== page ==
Joseph and the Amazing Technicolor Dreamcoat was Andrew Lloyd Webber and Tim Rice's first collaboration, and its history has been one of evolution, an evolution that continues in the current national revival tour of the show.

The new production shows its evolution in the technical aspects of production, especially its sound system: self-powered loudspeakers from Meyer Sound and, at the FOH position, an LCS Matrix3 audio show control system with a CueConsole control surface. The system was specified by Duncan Robert Edwards, the show's sound designer, and supplied by Specialized Audio-Video Inc. of Clifton Park, NY, with logistical coordination by Mark Norfolk and Mike Weirich.

Edwards chose the Matrix3, which has rarely toured with a short-run production, because he believed the time had come to bring high-end modular digital technology to the upper crust of the bus-and-truck circuit. "LCS Audio CueConsoles have been used as FOH systems on Broadway and in Las Vegas for some time," says Edwards, a principal of Audio Design International in New York. "As for touring, several Cirque du Soleil tours have them, but their shows are always in the same tent and usually stay for a month or more. As far as I know, this may be the first time that an all-LCS system has toured 30-plus venues with runs of only a few days up to a couple weeks at the most."

According to Edwards, his selection of the Meyer Sound/LCS Audio combination was a result of his ongoing consulting role with Troika Entertainment, the tour management company for the production. "My idea for the Troika touring model was to design standardized systems that were modular and scalable," Edwards explains. "These could be easily reconfigured for different shows, touring itineraries, crew sizes, and venues. The Matrix3 system is fabulous for that, because you can define exactly what you need as far as inputs, outputs and console facilities. The Meyer Sound CQ line fits nicely as well, because you simply add or subtract boxes depending on the needs of the tour."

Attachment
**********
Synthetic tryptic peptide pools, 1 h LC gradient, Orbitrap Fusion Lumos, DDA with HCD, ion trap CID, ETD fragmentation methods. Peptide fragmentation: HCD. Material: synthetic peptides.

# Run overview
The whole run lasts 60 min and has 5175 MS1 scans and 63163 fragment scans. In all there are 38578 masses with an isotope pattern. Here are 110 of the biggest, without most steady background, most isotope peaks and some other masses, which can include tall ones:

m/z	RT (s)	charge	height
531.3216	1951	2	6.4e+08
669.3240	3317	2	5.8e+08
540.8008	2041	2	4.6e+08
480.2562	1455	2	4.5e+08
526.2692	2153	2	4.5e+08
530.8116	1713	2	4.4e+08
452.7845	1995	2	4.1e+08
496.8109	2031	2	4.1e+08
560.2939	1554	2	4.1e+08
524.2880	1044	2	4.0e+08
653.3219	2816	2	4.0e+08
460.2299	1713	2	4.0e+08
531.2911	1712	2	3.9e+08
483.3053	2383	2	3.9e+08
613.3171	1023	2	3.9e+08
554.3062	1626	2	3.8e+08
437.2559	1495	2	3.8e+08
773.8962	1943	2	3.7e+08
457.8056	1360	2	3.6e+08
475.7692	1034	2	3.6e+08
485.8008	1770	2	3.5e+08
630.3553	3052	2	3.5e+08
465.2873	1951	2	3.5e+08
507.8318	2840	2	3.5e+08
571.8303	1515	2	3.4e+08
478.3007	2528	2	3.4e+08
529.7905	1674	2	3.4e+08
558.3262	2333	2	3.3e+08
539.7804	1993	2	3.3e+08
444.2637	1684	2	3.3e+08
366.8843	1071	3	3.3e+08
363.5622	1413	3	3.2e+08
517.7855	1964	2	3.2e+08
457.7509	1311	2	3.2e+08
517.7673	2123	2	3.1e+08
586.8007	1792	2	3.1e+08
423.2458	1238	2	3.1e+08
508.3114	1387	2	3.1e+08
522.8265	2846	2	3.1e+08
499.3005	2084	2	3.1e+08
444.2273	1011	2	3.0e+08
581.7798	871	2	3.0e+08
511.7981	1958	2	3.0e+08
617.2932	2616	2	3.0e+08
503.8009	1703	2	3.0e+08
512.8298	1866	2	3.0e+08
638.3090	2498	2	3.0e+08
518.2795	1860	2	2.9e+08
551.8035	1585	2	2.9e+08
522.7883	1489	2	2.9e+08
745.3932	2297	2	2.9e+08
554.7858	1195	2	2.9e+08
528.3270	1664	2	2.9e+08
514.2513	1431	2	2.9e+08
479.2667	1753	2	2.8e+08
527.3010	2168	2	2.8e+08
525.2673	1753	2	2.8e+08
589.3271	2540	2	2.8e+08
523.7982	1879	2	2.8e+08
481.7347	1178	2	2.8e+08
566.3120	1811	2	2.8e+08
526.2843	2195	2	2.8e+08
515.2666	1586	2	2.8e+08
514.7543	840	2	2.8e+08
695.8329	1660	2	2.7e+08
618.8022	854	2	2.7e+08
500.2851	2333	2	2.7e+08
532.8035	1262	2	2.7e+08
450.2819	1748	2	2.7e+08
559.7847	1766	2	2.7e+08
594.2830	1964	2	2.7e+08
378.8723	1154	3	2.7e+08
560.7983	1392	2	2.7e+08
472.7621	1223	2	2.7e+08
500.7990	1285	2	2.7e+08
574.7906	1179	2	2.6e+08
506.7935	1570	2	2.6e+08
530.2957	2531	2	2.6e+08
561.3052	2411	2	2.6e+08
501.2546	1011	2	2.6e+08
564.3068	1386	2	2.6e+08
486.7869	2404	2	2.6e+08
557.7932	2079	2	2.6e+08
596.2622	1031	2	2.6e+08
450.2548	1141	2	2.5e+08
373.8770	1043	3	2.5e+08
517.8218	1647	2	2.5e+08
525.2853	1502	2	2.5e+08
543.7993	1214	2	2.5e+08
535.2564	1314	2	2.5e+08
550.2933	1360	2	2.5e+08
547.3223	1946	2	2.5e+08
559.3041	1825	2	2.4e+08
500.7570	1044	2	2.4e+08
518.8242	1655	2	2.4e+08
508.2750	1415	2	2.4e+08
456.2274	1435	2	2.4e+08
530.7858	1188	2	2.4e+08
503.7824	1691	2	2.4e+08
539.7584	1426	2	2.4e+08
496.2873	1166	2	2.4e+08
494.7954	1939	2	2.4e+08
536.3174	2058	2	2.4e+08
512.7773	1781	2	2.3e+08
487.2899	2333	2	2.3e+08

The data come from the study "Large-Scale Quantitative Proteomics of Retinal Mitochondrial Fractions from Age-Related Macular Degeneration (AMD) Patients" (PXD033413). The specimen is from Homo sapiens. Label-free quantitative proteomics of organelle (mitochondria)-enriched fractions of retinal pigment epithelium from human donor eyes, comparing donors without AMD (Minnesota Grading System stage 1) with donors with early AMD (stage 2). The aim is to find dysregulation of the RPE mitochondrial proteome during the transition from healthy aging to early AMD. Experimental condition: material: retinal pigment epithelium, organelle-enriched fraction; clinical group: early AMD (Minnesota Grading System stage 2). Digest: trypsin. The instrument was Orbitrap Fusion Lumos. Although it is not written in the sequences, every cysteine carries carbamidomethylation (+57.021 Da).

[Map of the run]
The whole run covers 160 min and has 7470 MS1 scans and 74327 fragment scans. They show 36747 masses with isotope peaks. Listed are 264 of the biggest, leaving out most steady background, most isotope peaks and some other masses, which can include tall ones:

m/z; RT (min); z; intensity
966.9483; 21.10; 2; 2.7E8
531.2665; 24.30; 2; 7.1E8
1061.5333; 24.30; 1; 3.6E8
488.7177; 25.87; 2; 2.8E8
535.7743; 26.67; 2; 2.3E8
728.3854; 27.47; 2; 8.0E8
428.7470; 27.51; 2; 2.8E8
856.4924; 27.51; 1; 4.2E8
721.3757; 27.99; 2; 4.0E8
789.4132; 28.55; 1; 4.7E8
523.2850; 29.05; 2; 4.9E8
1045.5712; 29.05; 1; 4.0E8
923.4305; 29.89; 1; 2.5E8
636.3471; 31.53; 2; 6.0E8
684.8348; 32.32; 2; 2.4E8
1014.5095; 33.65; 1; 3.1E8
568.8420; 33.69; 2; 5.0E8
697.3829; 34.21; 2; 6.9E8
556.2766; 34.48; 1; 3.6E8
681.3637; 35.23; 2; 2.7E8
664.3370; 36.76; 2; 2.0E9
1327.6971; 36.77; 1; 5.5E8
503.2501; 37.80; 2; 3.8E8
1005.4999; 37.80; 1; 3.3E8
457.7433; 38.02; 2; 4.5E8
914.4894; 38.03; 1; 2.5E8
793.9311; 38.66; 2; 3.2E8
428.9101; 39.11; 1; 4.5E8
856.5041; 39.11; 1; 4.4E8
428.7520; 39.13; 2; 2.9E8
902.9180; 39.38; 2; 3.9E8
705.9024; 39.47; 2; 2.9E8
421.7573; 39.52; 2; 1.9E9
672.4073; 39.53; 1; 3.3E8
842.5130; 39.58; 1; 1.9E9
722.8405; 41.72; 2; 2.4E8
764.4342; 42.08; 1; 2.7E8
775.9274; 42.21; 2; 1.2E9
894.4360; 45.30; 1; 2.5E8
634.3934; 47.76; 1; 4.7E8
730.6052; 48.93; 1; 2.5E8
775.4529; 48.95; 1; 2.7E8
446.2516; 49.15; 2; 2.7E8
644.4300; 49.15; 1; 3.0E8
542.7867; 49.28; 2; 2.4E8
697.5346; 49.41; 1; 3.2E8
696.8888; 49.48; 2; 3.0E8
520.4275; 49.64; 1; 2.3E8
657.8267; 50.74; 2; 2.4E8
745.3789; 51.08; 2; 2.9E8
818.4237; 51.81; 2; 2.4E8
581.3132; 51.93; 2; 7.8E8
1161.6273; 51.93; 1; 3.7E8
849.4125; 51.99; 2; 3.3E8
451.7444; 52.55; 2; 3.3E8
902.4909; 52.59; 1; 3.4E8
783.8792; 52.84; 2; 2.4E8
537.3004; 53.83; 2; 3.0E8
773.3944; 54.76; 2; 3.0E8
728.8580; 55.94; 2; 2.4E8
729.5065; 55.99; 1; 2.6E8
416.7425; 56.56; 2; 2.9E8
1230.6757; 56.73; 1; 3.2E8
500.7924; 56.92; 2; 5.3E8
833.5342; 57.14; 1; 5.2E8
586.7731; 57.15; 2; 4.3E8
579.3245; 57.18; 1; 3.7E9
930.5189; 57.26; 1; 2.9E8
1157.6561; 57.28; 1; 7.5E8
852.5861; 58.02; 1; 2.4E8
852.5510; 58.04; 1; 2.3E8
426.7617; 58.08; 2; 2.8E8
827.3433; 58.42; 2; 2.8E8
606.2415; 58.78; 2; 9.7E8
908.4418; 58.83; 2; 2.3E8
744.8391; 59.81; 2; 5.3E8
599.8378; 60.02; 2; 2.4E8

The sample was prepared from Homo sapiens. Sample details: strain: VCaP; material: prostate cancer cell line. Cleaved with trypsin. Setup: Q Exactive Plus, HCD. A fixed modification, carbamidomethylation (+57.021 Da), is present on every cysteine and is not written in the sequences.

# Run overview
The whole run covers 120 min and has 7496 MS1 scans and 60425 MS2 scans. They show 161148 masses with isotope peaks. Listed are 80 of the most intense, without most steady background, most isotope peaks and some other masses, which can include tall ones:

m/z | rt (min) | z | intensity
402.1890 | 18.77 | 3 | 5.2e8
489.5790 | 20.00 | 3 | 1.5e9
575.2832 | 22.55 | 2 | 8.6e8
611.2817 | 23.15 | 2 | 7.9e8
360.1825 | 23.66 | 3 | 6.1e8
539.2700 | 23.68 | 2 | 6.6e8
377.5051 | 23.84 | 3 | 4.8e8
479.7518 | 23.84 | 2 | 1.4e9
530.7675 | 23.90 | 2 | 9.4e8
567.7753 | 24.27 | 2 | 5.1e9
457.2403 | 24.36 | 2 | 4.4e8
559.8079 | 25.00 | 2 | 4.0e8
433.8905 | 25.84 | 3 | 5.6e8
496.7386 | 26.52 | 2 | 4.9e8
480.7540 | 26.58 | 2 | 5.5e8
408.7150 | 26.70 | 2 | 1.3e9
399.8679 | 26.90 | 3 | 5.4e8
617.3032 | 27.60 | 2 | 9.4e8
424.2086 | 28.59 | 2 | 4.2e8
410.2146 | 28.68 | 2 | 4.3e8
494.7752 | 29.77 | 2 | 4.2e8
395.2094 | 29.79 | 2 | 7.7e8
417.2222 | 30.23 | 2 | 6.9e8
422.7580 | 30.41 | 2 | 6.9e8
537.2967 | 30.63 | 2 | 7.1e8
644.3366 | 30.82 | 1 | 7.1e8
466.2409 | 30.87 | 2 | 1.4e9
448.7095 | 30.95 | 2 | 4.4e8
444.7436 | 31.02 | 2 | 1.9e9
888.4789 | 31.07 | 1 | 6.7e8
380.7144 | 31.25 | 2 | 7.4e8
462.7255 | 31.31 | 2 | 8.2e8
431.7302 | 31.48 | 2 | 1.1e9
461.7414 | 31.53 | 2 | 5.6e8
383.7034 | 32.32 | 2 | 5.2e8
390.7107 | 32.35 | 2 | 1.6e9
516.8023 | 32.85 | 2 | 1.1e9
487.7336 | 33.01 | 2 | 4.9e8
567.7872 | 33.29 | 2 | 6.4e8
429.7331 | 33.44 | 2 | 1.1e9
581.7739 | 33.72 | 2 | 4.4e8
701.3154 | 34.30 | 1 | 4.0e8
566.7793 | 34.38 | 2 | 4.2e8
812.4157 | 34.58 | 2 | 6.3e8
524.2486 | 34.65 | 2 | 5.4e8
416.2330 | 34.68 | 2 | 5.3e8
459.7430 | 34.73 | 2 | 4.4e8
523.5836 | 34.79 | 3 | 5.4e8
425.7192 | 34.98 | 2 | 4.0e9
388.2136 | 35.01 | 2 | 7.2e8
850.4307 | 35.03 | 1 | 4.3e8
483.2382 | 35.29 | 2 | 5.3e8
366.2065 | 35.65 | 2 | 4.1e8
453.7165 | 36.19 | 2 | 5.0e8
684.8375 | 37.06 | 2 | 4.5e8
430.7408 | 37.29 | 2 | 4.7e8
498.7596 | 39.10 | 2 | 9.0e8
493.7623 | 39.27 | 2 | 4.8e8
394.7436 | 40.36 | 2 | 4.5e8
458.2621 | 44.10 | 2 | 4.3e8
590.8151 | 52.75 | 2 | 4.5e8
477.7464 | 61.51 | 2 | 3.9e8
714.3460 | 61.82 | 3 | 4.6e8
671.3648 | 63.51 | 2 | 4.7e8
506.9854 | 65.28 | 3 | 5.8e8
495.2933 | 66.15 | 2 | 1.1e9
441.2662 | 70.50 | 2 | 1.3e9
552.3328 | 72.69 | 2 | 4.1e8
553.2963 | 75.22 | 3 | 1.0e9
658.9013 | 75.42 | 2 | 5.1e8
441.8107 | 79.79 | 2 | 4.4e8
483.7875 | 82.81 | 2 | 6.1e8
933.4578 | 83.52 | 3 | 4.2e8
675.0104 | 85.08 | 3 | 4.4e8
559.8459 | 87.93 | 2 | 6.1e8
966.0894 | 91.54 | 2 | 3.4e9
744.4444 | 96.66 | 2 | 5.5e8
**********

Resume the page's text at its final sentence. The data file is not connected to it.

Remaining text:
The Joseph loudspeaker configuration has twin front towers each with (top to bottom) three CQ-2 narrow coverage main loudspeakers, one CQ-1 wide coverage cabinet, a UPJ-1P compact VariO loudspeaker, and a USW-1P compact subwoofer.

"The CQs work very well for this scalable theme," Edwards notes. "I love the way they sound, and, in my opinion, they are better suited than line arrays for this application. The system is very cost-effective. Only four CQs and one UPJ-1P per side provide the required horizontal and vertical coverage for nearly all theatre-sized venues. Also, I can be completely independent of the house sound system, although in nearly all cases we supplement our rig with the house cluster and delay systems."

Production sound mixer Cameron Grant was initially skeptical about this highly computerized approach to theatre sound, but he has become an enthusiastic convert. "I wasn't thrilled about it at the beginning," he confesses. "It was so different from anything I had worked on before. But now I'm a disciple. This is the future." Grant says his attitude changed as he grasped the programmability and flexibility of the Matrix3 approach.

Since Matrix3 is, by its very nature, a fully networked system, all of its functions can be accessed through a Wi-Fi-linked laptop computer. Edwards finds this "do anything anywhere" capability enormously helpful during pre-production rehearsals. "I could sit down front with the director and run through sound effects cues in the odd moments when he was waiting for something else to happen. The way I had programmed the show, I could go to any point in the show at any time, and all my cues would be up to date. It's extremely efficient."

Out on the road, Grant enjoys the same flexibility as he finetunes the system for each new venue. "You have the whole sound board in your hand. Anything you can do at FOH, you can do on your laptop. You can go down to the expensive seats, down front and center, and get the vocals and the band all clean and rich. Or I can go up to the balcony and do it from there. If I could get sound in my hotel room, I could mix from there!"

Edwards was primarily responsible for configuring the Matrix3 package, programming the cues, and integrating mixing and processing with the Meyer Sound system. The Matrix3 handles processing for the 112 inputs and 40-plus outputs, supplemented only by a TC Electronic R6000 reverb and a Waves Maxx BCL for bass enhancement. "I love the simplicity and efficiency of RF and band microphones feeding the Matrix3 inputs, and then the Matrix3 outputs feeding the self-powered speakers with virtually nothing in between," remarks Edwards. "And I'm delighted with the sound of the rig."

Joseph and the Amazing Technicolor Dreamcoat stars Patrick Cassidy in the title role and Amy Adams as the narrator. The tour is currently scheduled for stops in 31 cities, concluding on July 30 at the Orpheum Theatre in Omaha, NE.